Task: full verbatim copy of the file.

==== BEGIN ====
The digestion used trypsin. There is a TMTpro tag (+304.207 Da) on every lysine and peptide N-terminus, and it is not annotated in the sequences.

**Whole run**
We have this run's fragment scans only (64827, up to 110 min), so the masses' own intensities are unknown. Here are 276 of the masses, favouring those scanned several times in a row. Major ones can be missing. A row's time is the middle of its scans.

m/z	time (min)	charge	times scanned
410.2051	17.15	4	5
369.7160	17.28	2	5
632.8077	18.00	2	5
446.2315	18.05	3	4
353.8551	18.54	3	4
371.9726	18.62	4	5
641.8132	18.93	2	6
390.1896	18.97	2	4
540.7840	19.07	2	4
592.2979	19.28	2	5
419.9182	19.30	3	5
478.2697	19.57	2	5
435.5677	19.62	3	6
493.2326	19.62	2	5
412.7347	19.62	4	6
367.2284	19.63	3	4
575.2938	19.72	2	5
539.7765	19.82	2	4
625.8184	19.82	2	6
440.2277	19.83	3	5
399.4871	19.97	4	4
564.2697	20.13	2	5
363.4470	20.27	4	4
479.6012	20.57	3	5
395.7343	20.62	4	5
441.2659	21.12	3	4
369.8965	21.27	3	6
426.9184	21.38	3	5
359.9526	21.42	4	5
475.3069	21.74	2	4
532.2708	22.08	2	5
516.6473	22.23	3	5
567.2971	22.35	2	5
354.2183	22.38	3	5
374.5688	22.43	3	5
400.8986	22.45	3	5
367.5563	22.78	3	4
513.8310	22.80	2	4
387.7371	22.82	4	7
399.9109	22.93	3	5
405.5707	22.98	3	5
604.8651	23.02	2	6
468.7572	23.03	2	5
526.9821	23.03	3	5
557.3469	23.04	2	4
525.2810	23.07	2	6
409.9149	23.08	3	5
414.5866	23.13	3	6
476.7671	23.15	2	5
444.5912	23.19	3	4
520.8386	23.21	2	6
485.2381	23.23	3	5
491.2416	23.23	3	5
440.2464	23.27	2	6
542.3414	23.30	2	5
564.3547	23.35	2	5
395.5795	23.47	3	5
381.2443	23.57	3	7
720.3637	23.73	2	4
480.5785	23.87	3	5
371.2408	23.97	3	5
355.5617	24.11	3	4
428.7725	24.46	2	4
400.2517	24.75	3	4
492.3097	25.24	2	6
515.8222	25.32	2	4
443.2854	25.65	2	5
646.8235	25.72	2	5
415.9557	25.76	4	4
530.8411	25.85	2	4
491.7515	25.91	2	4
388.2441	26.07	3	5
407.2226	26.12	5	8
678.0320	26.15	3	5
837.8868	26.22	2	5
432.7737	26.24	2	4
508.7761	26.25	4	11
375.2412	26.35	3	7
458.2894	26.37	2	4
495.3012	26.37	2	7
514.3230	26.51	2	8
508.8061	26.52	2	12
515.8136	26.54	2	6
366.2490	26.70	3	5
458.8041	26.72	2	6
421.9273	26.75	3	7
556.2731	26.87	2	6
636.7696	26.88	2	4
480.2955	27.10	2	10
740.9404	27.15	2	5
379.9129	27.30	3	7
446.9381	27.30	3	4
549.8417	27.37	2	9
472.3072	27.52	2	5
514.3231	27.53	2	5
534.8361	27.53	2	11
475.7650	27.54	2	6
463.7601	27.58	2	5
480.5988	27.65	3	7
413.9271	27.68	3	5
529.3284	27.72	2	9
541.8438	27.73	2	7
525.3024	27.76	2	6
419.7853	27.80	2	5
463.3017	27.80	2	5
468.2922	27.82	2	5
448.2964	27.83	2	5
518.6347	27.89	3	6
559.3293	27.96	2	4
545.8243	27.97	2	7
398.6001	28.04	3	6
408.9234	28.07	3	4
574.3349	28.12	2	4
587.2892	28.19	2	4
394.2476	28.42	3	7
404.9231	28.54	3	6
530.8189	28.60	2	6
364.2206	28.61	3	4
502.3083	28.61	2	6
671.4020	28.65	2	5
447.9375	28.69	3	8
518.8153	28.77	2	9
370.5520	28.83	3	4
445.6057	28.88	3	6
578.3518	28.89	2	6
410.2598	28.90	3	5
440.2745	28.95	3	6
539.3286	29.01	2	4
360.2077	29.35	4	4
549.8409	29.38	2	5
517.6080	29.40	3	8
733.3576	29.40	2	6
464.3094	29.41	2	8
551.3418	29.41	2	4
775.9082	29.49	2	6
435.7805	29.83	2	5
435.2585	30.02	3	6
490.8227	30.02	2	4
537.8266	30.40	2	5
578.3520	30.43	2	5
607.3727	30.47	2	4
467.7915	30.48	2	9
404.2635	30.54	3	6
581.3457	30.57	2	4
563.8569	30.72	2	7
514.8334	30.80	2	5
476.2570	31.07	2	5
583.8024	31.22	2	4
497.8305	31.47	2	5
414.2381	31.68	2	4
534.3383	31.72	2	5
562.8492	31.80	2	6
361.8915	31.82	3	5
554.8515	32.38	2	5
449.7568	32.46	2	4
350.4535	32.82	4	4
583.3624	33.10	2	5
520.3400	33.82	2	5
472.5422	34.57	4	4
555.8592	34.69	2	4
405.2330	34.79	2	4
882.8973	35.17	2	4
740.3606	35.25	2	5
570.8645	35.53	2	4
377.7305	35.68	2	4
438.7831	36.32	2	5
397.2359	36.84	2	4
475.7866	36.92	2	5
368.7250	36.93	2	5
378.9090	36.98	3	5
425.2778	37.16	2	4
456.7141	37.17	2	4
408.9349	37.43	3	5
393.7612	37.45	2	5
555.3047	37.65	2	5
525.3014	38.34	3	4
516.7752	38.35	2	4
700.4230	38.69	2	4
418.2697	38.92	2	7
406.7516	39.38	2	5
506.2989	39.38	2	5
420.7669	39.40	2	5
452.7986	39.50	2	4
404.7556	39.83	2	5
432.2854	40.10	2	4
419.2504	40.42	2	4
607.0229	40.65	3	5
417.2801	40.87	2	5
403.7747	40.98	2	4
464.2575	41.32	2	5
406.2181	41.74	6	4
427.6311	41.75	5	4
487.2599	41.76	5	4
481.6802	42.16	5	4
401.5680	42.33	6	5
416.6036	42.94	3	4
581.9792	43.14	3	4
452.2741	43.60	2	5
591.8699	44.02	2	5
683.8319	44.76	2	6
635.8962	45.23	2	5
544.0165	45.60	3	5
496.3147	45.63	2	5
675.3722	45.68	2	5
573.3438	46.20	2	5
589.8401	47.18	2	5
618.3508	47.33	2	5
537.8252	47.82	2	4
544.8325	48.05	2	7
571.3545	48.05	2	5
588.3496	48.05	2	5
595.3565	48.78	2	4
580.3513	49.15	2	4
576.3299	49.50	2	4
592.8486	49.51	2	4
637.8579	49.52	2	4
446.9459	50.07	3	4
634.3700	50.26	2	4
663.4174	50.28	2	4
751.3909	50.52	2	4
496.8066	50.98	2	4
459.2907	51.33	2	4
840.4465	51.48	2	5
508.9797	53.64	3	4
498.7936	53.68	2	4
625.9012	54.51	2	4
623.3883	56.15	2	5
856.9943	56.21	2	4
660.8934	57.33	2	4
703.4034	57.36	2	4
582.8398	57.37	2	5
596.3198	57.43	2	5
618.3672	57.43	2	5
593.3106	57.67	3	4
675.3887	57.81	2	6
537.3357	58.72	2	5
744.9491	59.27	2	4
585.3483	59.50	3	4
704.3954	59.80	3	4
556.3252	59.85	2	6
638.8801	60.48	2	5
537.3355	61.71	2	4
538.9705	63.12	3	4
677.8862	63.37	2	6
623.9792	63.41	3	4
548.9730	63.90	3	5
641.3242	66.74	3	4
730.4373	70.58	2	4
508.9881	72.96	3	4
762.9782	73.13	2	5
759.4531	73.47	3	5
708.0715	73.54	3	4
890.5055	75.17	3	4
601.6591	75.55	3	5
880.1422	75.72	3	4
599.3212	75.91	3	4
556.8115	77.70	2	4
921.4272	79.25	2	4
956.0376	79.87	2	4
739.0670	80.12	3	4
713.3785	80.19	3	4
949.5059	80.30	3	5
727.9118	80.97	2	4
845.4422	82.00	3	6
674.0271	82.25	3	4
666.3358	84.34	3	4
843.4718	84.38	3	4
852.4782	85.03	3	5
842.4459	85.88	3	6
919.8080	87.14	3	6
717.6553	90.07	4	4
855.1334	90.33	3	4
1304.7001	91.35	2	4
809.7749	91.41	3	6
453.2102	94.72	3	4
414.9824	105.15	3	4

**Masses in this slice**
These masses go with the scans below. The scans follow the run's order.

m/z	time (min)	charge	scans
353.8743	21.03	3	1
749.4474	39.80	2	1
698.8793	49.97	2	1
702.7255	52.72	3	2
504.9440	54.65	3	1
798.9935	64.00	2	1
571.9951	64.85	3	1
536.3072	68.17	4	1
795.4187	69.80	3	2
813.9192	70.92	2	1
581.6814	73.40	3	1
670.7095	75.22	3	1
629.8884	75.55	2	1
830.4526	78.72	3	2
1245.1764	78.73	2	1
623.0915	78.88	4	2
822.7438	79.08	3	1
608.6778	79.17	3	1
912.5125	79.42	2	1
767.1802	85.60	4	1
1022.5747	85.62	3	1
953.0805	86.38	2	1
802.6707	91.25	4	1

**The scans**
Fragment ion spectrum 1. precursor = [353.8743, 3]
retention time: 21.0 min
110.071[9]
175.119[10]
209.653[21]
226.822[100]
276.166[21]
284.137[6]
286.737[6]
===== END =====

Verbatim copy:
The digestion used trypsin. There is a TMTpro tag (+304.207 Da) on every lysine and peptide N-terminus, and it is not annotated in the sequences.

**Whole run**
We have this run's fragment scans only (64827, up to 110 min), so the masses' own intensities are unknown. Here are 276 of the masses, favouring those scanned several times in a row. Major ones can be missing. A row's time is the middle of its scans.

m/z	time (min)	charge	times scanned
410.2051	17.15	4	5
369.7160	17.28	2	5
632.8077	18.00	2	5
446.2315	18.05	3	4
353.8551	18.54	3	4
371.9726	18.62	4	5
641.8132	18.93	2	6
390.1896	18.97	2	4
540.7840	19.07	2	4
592.2979	19.28	2	5
419.9182	19.30	3	5
478.2697	19.57	2	5
435.5677	19.62	3	6
493.2326	19.62	2	5
412.7347	19.62	4	6
367.2284	19.63	3	4
575.2938	19.72	2	5
539.7765	19.82	2	4
625.8184	19.82	2	6
440.2277	19.83	3	5
399.4871	19.97	4	4
564.2697	20.13	2	5
363.4470	20.27	4	4
479.6012	20.57	3	5
395.7343	20.62	4	5
441.2659	21.12	3	4
369.8965	21.27	3	6
426.9184	21.38	3	5
359.9526	21.42	4	5
475.3069	21.74	2	4
532.2708	22.08	2	5
516.6473	22.23	3	5
567.2971	22.35	2	5
354.2183	22.38	3	5
374.5688	22.43	3	5
400.8986	22.45	3	5
367.5563	22.78	3	4
513.8310	22.80	2	4
387.7371	22.82	4	7
399.9109	22.93	3	5
405.5707	22.98	3	5
604.8651	23.02	2	6
468.7572	23.03	2	5
526.9821	23.03	3	5
557.3469	23.04	2	4
525.2810	23.07	2	6
409.9149	23.08	3	5
414.5866	23.13	3	6
476.7671	23.15	2	5
444.5912	23.19	3	4
520.8386	23.21	2	6
485.2381	23.23	3	5
491.2416	23.23	3	5
440.2464	23.27	2	6
542.3414	23.30	2	5
564.3547	23.35	2	5
395.5795	23.47	3	5
381.2443	23.57	3	7
720.3637	23.73	2	4
480.5785	23.87	3	5
371.2408	23.97	3	5
355.5617	24.11	3	4
428.7725	24.46	2	4
400.2517	24.75	3	4
492.3097	25.24	2	6
515.8222	25.32	2	4
443.2854	25.65	2	5
646.8235	25.72	2	5
415.9557	25.76	4	4
530.8411	25.85	2	4
491.7515	25.91	2	4
388.2441	26.07	3	5
407.2226	26.12	5	8
678.0320	26.15	3	5
837.8868	26.22	2	5
432.7737	26.24	2	4
508.7761	26.25	4	11
375.2412	26.35	3	7
458.2894	26.37	2	4
495.3012	26.37	2	7
514.3230	26.51	2	8
508.8061	26.52	2	12
515.8136	26.54	2	6
366.2490	26.70	3	5
458.8041	26.72	2	6
421.9273	26.75	3	7
556.2731	26.87	2	6
636.7696	26.88	2	4
480.2955	27.10	2	10
740.9404	27.15	2	5
379.9129	27.30	3	7
446.9381	27.30	3	4
549.8417	27.37	2	9
472.3072	27.52	2	5
514.3231	27.53	2	5
534.8361	27.53	2	11
475.7650	27.54	2	6
463.7601	27.58	2	5
480.5988	27.65	3	7
413.9271	27.68	3	5
529.3284	27.72	2	9
541.8438	27.73	2	7
525.3024	27.76	2	6
419.7853	27.80	2	5
463.3017	27.80	2	5
468.2922	27.82	2	5
448.2964	27.83	2	5
518.6347	27.89	3	6
559.3293	27.96	2	4
545.8243	27.97	2	7
398.6001	28.04	3	6
408.9234	28.07	3	4
574.3349	28.12	2	4
587.2892	28.19	2	4
394.2476	28.42	3	7
404.9231	28.54	3	6
530.8189	28.60	2	6
364.2206	28.61	3	4
502.3083	28.61	2	6
671.4020	28.65	2	5
447.9375	28.69	3	8
518.8153	28.77	2	9
370.5520	28.83	3	4
445.6057	28.88	3	6
578.3518	28.89	2	6
410.2598	28.90	3	5
440.2745	28.95	3	6
539.3286	29.01	2	4
360.2077	29.35	4	4
549.8409	29.38	2	5
517.6080	29.40	3	8
733.3576	29.40	2	6
464.3094	29.41	2	8
551.3418	29.41	2	4
775.9082	29.49	2	6
435.7805	29.83	2	5
435.2585	30.02	3	6
490.8227	30.02	2	4
537.8266	30.40	2	5
578.3520	30.43	2	5
607.3727	30.47	2	4
467.7915	30.48	2	9
404.2635	30.54	3	6
581.3457	30.57	2	4
563.8569	30.72	2	7
514.8334	30.80	2	5
476.2570	31.07	2	5
583.8024	31.22	2	4
497.8305	31.47	2	5
414.2381	31.68	2	4
534.3383	31.72	2	5
562.8492	31.80	2	6
361.8915	31.82	3	5
554.8515	32.38	2	5
449.7568	32.46	2	4
350.4535	32.82	4	4
583.3624	33.10	2	5
520.3400	33.82	2	5
472.5422	34.57	4	4
555.8592	34.69	2	4
405.2330	34.79	2	4
882.8973	35.17	2	4
740.3606	35.25	2	5
570.8645	35.53	2	4
377.7305	35.68	2	4
438.7831	36.32	2	5
397.2359	36.84	2	4
475.7866	36.92	2	5
368.7250	36.93	2	5
378.9090	36.98	3	5
425.2778	37.16	2	4
456.7141	37.17	2	4
408.9349	37.43	3	5
393.7612	37.45	2	5
555.3047	37.65	2	5
525.3014	38.34	3	4
516.7752	38.35	2	4
700.4230	38.69	2	4
418.2697	38.92	2	7
406.7516	39.38	2	5
506.2989	39.38	2	5
420.7669	39.40	2	5
452.7986	39.50	2	4
404.7556	39.83	2	5
432.2854	40.10	2	4
419.2504	40.42	2	4
607.0229	40.65	3	5
417.2801	40.87	2	5
403.7747	40.98	2	4
464.2575	41.32	2	5
406.2181	41.74	6	4
427.6311	41.75	5	4
487.2599	41.76	5	4
481.6802	42.16	5	4
401.5680	42.33	6	5
416.6036	42.94	3	4
581.9792	43.14	3	4
452.2741	43.60	2	5
591.8699	44.02	2	5
683.8319	44.76	2	6
635.8962	45.23	2	5
544.0165	45.60	3	5
496.3147	45.63	2	5
675.3722	45.68	2	5
573.3438	46.20	2	5
589.8401	47.18	2	5
618.3508	47.33	2	5
537.8252	47.82	2	4
544.8325	48.05	2	7
571.3545	48.05	2	5
588.3496	48.05	2	5
595.3565	48.78	2	4
580.3513	49.15	2	4
576.3299	49.50	2	4
592.8486	49.51	2	4
637.8579	49.52	2	4
446.9459	50.07	3	4
634.3700	50.26	2	4
663.4174	50.28	2	4
751.3909	50.52	2	4
496.8066	50.98	2	4
459.2907	51.33	2	4
840.4465	51.48	2	5
508.9797	53.64	3	4
498.7936	53.68	2	4
625.9012	54.51	2	4
623.3883	56.15	2	5
856.9943	56.21	2	4
660.8934	57.33	2	4
703.4034	57.36	2	4
582.8398	57.37	2	5
596.3198	57.43	2	5
618.3672	57.43	2	5
593.3106	57.67	3	4
675.3887	57.81	2	6
537.3357	58.72	2	5
744.9491	59.27	2	4
585.3483	59.50	3	4
704.3954	59.80	3	4
556.3252	59.85	2	6
638.8801	60.48	2	5
537.3355	61.71	2	4
538.9705	63.12	3	4
677.8862	63.37	2	6
623.9792	63.41	3	4
548.9730	63.90	3	5
641.3242	66.74	3	4
730.4373	70.58	2	4
508.9881	72.96	3	4
762.9782	73.13	2	5
759.4531	73.47	3	5
708.0715	73.54	3	4
890.5055	75.17	3	4
601.6591	75.55	3	5
880.1422	75.72	3	4
599.3212	75.91	3	4
556.8115	77.70	2	4
921.4272	79.25	2	4
956.0376	79.87	2	4
739.0670	80.12	3	4
713.3785	80.19	3	4
949.5059	80.30	3	5
727.9118	80.97	2	4
845.4422	82.00	3	6
674.0271	82.25	3	4
666.3358	84.34	3	4
843.4718	84.38	3	4
852.4782	85.03	3	5
842.4459	85.88	3	6
919.8080	87.14	3	6
717.6553	90.07	4	4
855.1334	90.33	3	4
1304.7001	91.35	2	4
809.7749	91.41	3	6
453.2102	94.72	3	4
414.9824	105.15	3	4

**Masses in this slice**
These masses go with the scans below. The scans follow the run's order.

m/z	time (min)	charge	scans
353.8743	21.03	3	1
749.4474	39.80	2	1
698.8793	49.97	2	1
702.7255	52.72	3	2
504.9440	54.65	3	1
798.9935	64.00	2	1
571.9951	64.85	3	1
536.3072	68.17	4	1
795.4187	69.80	3	2
813.9192	70.92	2	1
581.6814	73.40	3	1
670.7095	75.22	3	1
629.8884	75.55	2	1
830.4526	78.72	3	2
1245.1764	78.73	2	1
623.0915	78.88	4	2
822.7438	79.08	3	1
608.6778	79.17	3	1
912.5125	79.42	2	1
767.1802	85.60	4	1
1022.5747	85.62	3	1
953.0805	86.38	2	1
802.6707	91.25	4	1

**The scans**
Fragment ion spectrum 1. precursor = [353.8743, 3]
retention time: 21.0 min
110.071[9]
175.119[10]
209.653[21]
226.822[100]
276.166[21]
284.137[6]
286.737[6]